Pat is an interesting guy. With it you can get into a deep, dark hole with many things. I heard his presser during the playoffs when he said he doesn’t like to talk about things he doesn’t know about. It’s absolutely true when you talk to him away from the media cameras. He is very knowledgeable about many things. He’s a completely different character and I enjoy that. He has many perspectives in the way he explains things. I think his comment earlier in the week comparing golf to gambling made sense. He thinks a lot about cause and effect, whether it’s golf or something else. “
About Tony Finau’s ubiquitous smile
Tony really is the nicest guy in the world. After our training, I flew with him to an event for the Tiger Woods Foundation. There were only two of us on the plane and it was the first time I had really spoken to him. He doesn’t say bad things about anyone. He sees the good in everyone. I didn’t really see him in the morning because he played in the afternoon, but he was someone who put a smile on your face when you saw him. His wife too. She was amazing and screamed loudly from her head. You could locate their scream above everyone else’s. He’s a great role model. He’s almost like a father figure. He will always give you a good answer and never see anything negative. So it was with me.
What does Harris English’s fashion sense say about him?
Harris is a very gentle guy. No matter where you take it, it has that laid-back southern vibe. We have these dinners and some are casual. For me, LA Casual is a completely different casual than Southern Casual. I’m wearing a t-shirt, maybe shorts. Harris always has the buttoned, tucked shirt, belt, it’s the southern boy. This is Harris from head to toe.
About the authenticity of Jordan Spieth
He understands when he’s in public and when he has to say something, and I’m glad he was in the press for saying good things. This is Jordan. He is someone you want to be. Lots of children, you wanted to be like Jordan Spieth. It is not fake in any way. That’s him. There are a lot of people out there, not just in golf but everywhere, who are outwardly wrong and when you meet them they are a completely different person. But that’s not Jordan, and that’s the coolest thing about getting to know him. He really is a real guy.
About how Daniel Berger is a completely different person away from the cameras
Boog is the child of our team. You have to make sure he’s awake, that he shows up. He’s only there to have fun. Since I’m under contract with the same agency, I was able to hang out with him for a few hours. Even though I was the youngest, I’ll say it: I’m much more mature than Boog. He is the kid. He’s ready to do things, he doesn’t care what anyone thinks. He is there to be.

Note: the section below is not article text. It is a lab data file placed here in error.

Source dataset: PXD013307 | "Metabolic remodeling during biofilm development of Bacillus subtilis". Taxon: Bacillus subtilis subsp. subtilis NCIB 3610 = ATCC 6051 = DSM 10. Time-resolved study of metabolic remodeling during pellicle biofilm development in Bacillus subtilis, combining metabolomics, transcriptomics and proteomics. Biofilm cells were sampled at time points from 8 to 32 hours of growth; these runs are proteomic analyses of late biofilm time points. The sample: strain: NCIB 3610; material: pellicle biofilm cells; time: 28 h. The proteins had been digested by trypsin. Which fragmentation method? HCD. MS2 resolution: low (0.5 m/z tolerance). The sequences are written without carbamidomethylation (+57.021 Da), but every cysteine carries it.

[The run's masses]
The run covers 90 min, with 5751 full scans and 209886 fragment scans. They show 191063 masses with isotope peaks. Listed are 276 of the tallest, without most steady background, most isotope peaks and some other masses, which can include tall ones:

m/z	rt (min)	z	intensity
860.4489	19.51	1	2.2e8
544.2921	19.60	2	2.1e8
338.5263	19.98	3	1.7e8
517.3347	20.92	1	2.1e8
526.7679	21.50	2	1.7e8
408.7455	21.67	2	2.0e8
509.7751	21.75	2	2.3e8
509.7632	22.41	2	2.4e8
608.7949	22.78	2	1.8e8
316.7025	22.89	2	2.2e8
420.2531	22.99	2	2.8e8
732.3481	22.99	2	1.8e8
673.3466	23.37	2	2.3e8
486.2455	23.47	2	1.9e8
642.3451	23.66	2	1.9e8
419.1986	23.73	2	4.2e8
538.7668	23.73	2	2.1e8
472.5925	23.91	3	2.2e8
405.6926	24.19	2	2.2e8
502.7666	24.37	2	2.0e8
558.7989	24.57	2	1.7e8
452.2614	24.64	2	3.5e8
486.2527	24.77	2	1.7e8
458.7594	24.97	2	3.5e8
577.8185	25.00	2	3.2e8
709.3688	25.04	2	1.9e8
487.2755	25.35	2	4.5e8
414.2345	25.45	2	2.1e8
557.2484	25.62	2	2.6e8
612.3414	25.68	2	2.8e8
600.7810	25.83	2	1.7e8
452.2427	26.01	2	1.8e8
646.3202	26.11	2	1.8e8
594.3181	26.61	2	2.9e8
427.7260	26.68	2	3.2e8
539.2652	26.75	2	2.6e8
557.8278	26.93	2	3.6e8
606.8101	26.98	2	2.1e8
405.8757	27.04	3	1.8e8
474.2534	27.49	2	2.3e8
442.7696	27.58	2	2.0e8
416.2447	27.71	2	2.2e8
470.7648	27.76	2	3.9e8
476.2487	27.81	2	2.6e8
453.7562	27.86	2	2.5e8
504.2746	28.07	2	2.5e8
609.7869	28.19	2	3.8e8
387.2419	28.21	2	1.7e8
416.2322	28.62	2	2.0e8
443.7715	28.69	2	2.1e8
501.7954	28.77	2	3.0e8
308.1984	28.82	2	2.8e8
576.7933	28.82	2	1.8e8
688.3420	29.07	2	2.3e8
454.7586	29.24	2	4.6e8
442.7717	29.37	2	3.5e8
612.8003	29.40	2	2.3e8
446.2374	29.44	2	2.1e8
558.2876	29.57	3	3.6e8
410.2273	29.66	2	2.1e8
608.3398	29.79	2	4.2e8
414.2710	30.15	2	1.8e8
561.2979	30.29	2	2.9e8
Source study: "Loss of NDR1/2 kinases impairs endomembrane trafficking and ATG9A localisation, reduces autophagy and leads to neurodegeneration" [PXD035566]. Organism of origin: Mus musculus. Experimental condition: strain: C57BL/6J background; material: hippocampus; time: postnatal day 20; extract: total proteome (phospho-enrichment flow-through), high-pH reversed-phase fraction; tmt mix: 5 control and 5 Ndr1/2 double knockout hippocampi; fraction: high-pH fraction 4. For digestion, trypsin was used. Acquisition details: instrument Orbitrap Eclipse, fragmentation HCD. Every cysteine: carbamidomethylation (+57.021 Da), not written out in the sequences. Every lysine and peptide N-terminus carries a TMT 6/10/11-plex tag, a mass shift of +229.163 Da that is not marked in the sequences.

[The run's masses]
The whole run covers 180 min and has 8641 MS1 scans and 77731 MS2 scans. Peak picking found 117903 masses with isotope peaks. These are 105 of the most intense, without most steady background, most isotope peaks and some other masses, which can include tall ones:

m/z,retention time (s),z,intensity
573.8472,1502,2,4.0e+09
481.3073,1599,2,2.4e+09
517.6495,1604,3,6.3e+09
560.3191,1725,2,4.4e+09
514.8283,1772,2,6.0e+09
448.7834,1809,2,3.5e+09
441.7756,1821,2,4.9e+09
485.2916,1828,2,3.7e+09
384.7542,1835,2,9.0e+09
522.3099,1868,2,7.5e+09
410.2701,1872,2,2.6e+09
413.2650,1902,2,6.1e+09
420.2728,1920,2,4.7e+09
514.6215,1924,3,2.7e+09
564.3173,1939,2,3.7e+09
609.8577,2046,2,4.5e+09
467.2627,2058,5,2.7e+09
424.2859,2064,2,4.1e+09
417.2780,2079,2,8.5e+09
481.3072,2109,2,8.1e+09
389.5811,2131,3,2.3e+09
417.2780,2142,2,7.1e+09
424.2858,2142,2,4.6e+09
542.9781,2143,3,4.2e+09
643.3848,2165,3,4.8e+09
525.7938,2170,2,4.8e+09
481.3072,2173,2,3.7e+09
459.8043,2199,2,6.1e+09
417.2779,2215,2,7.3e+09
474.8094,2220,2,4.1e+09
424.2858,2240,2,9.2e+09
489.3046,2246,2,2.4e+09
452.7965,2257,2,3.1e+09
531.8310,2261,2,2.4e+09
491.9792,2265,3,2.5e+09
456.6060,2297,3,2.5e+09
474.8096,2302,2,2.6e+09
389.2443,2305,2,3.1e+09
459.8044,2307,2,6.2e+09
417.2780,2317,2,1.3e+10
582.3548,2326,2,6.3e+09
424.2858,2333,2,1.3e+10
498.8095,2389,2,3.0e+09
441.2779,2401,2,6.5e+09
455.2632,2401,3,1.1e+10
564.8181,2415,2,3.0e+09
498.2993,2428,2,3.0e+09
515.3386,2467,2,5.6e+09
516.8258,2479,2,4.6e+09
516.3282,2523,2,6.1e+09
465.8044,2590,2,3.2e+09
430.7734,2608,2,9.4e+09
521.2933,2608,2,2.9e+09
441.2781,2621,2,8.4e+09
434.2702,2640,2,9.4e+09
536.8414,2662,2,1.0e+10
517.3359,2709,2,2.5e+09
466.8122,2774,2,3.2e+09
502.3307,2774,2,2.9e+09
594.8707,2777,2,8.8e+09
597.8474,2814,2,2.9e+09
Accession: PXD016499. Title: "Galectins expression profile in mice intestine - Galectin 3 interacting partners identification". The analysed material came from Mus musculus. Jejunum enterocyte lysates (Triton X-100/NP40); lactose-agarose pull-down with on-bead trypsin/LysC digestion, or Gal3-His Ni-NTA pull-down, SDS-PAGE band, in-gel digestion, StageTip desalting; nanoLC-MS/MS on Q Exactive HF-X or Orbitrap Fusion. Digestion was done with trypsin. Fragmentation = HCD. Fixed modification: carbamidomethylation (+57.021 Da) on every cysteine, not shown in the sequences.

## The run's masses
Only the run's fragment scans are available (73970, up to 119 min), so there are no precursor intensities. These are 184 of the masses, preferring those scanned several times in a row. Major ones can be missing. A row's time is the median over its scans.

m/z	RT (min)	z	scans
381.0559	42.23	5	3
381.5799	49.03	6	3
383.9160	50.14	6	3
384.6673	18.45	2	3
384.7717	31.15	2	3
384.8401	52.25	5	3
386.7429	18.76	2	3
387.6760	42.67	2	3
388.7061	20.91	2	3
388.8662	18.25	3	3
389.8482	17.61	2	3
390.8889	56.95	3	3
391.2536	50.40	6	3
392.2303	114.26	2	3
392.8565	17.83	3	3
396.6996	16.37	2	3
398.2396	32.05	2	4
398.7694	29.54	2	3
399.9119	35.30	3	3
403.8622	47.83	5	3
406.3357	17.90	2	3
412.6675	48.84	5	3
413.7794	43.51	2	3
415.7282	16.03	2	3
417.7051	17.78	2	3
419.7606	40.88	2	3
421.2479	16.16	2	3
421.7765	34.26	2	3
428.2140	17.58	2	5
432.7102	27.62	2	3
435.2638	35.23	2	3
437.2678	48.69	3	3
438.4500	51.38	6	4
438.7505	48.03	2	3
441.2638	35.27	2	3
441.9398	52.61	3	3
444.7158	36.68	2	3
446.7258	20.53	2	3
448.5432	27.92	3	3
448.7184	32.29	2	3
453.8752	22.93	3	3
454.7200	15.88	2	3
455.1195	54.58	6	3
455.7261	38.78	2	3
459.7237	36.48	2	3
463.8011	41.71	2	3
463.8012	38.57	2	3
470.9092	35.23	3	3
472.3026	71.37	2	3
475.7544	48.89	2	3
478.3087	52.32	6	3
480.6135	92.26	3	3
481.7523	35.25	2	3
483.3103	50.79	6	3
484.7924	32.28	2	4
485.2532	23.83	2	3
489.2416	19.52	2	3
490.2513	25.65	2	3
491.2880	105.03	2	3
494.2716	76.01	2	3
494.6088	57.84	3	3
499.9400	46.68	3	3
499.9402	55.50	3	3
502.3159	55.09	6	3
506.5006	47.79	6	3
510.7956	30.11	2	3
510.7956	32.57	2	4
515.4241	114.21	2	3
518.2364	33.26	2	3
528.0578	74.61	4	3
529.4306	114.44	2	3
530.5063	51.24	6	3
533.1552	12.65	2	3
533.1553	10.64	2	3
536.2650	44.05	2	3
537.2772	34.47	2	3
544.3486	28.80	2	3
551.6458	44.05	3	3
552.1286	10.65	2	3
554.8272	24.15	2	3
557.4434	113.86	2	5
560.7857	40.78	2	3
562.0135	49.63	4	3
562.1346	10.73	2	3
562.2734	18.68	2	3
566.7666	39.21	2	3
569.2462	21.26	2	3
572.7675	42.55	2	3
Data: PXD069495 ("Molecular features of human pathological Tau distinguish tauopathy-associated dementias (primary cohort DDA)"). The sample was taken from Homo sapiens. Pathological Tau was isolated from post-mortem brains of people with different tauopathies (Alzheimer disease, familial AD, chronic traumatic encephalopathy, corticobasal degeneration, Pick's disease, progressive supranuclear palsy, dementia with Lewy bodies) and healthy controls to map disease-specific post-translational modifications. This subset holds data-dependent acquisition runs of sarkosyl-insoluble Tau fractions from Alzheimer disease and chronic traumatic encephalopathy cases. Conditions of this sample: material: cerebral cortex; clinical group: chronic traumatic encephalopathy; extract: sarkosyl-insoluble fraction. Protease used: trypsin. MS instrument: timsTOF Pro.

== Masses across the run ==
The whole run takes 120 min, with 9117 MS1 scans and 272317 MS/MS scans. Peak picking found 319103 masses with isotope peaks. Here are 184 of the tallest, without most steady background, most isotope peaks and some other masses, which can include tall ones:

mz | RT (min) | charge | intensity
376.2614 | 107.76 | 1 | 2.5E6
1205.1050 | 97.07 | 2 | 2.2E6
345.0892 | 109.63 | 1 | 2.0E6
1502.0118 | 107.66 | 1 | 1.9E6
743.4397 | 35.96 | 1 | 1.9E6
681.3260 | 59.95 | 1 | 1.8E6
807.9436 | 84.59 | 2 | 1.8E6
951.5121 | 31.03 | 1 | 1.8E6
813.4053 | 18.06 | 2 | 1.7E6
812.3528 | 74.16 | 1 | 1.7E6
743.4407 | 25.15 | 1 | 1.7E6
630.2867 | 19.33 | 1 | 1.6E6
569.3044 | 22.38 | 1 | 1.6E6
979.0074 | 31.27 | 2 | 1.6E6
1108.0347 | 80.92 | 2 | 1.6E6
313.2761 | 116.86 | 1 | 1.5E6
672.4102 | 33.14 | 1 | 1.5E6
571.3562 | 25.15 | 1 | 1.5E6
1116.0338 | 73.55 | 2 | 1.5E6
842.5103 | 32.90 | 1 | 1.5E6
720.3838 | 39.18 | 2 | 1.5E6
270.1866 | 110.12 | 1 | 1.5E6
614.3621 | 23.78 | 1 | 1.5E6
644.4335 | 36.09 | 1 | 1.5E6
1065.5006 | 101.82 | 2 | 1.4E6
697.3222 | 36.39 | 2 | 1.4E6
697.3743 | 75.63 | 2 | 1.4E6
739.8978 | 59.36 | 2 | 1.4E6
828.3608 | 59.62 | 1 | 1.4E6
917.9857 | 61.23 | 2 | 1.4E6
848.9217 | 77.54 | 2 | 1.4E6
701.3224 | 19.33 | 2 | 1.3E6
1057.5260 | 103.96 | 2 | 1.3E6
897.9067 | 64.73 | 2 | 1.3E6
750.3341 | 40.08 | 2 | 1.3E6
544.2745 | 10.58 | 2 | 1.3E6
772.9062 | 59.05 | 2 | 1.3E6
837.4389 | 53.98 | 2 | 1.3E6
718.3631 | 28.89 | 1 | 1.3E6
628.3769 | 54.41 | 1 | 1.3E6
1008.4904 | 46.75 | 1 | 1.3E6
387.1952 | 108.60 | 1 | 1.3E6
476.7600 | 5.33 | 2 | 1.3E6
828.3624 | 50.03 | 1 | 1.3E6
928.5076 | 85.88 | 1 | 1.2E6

About Scottie Scheffler, who cheered the team on by killing the dragon
It was great to see how he beat the world number 1. It was massive and built that momentum. When I made the turn and looked at a board there was just so much red. I’ve known Scottie for at least 10 years now. I’ve played Wyndham Cups, Palmer Cups, Walker Cups with him and now the Ryder Cup. He could always rise. I am sure that he will take his win very quickly. He is just one of those who rise when called. There is something in him – patriotism, something he pulls out of himself in order to play well.
In the meetings before the games, you could see how much time went into his decision and that of his vice-captain. He really stuck to the plan. He could have changed it to Friday afternoon or Saturday afternoon, but he stuck to what he believed in – putting us in those capsules, getting us out there the week before. Not enough is said about that. The two training lap days we got were great. Just bring everyone together. It wasn’t, play an alternate shot, but go into each other with the team. It was the best we could do. He made our week a lot easier than past Ryder Cups. I know he said no to a lot of the things we could have done, dinner and so on. He’s a quiet guy, but you can see it in his eyes. He gave us a speech in our training and he’s an emotional guy. These emotions rubbed off on us and made us fight a little harder.
To the best dancer on the team
Tony Finau. He’s a big man, but he’s flexible.
He laughed the hardest all week
Probably during the press. We were pretty relaxed about it, and the things that were being said – this press secretary who will hopefully be considered one of the best press conferences ever.
About the funniest guy on the team
From watching as a spectator, Boog. He will do childish and stupid things at times. He can be serious, but he will always make you laugh.
About one thing that surprised him on his first Ryder Cup experience
How much the fans pull you together. It will be different when we go there, but last week every time you heard a cheer, you knew it was for us. So that has brought us forward. That gave us extra motivation. When we came back from COVID for the first time and there were no fans, it was dead. Somehow you had to cheer yourself on inside. You could rely on these fans and draw energy from them. When I hit the 30-something hole on Saturday afternoon, I wasn’t so drained because of them.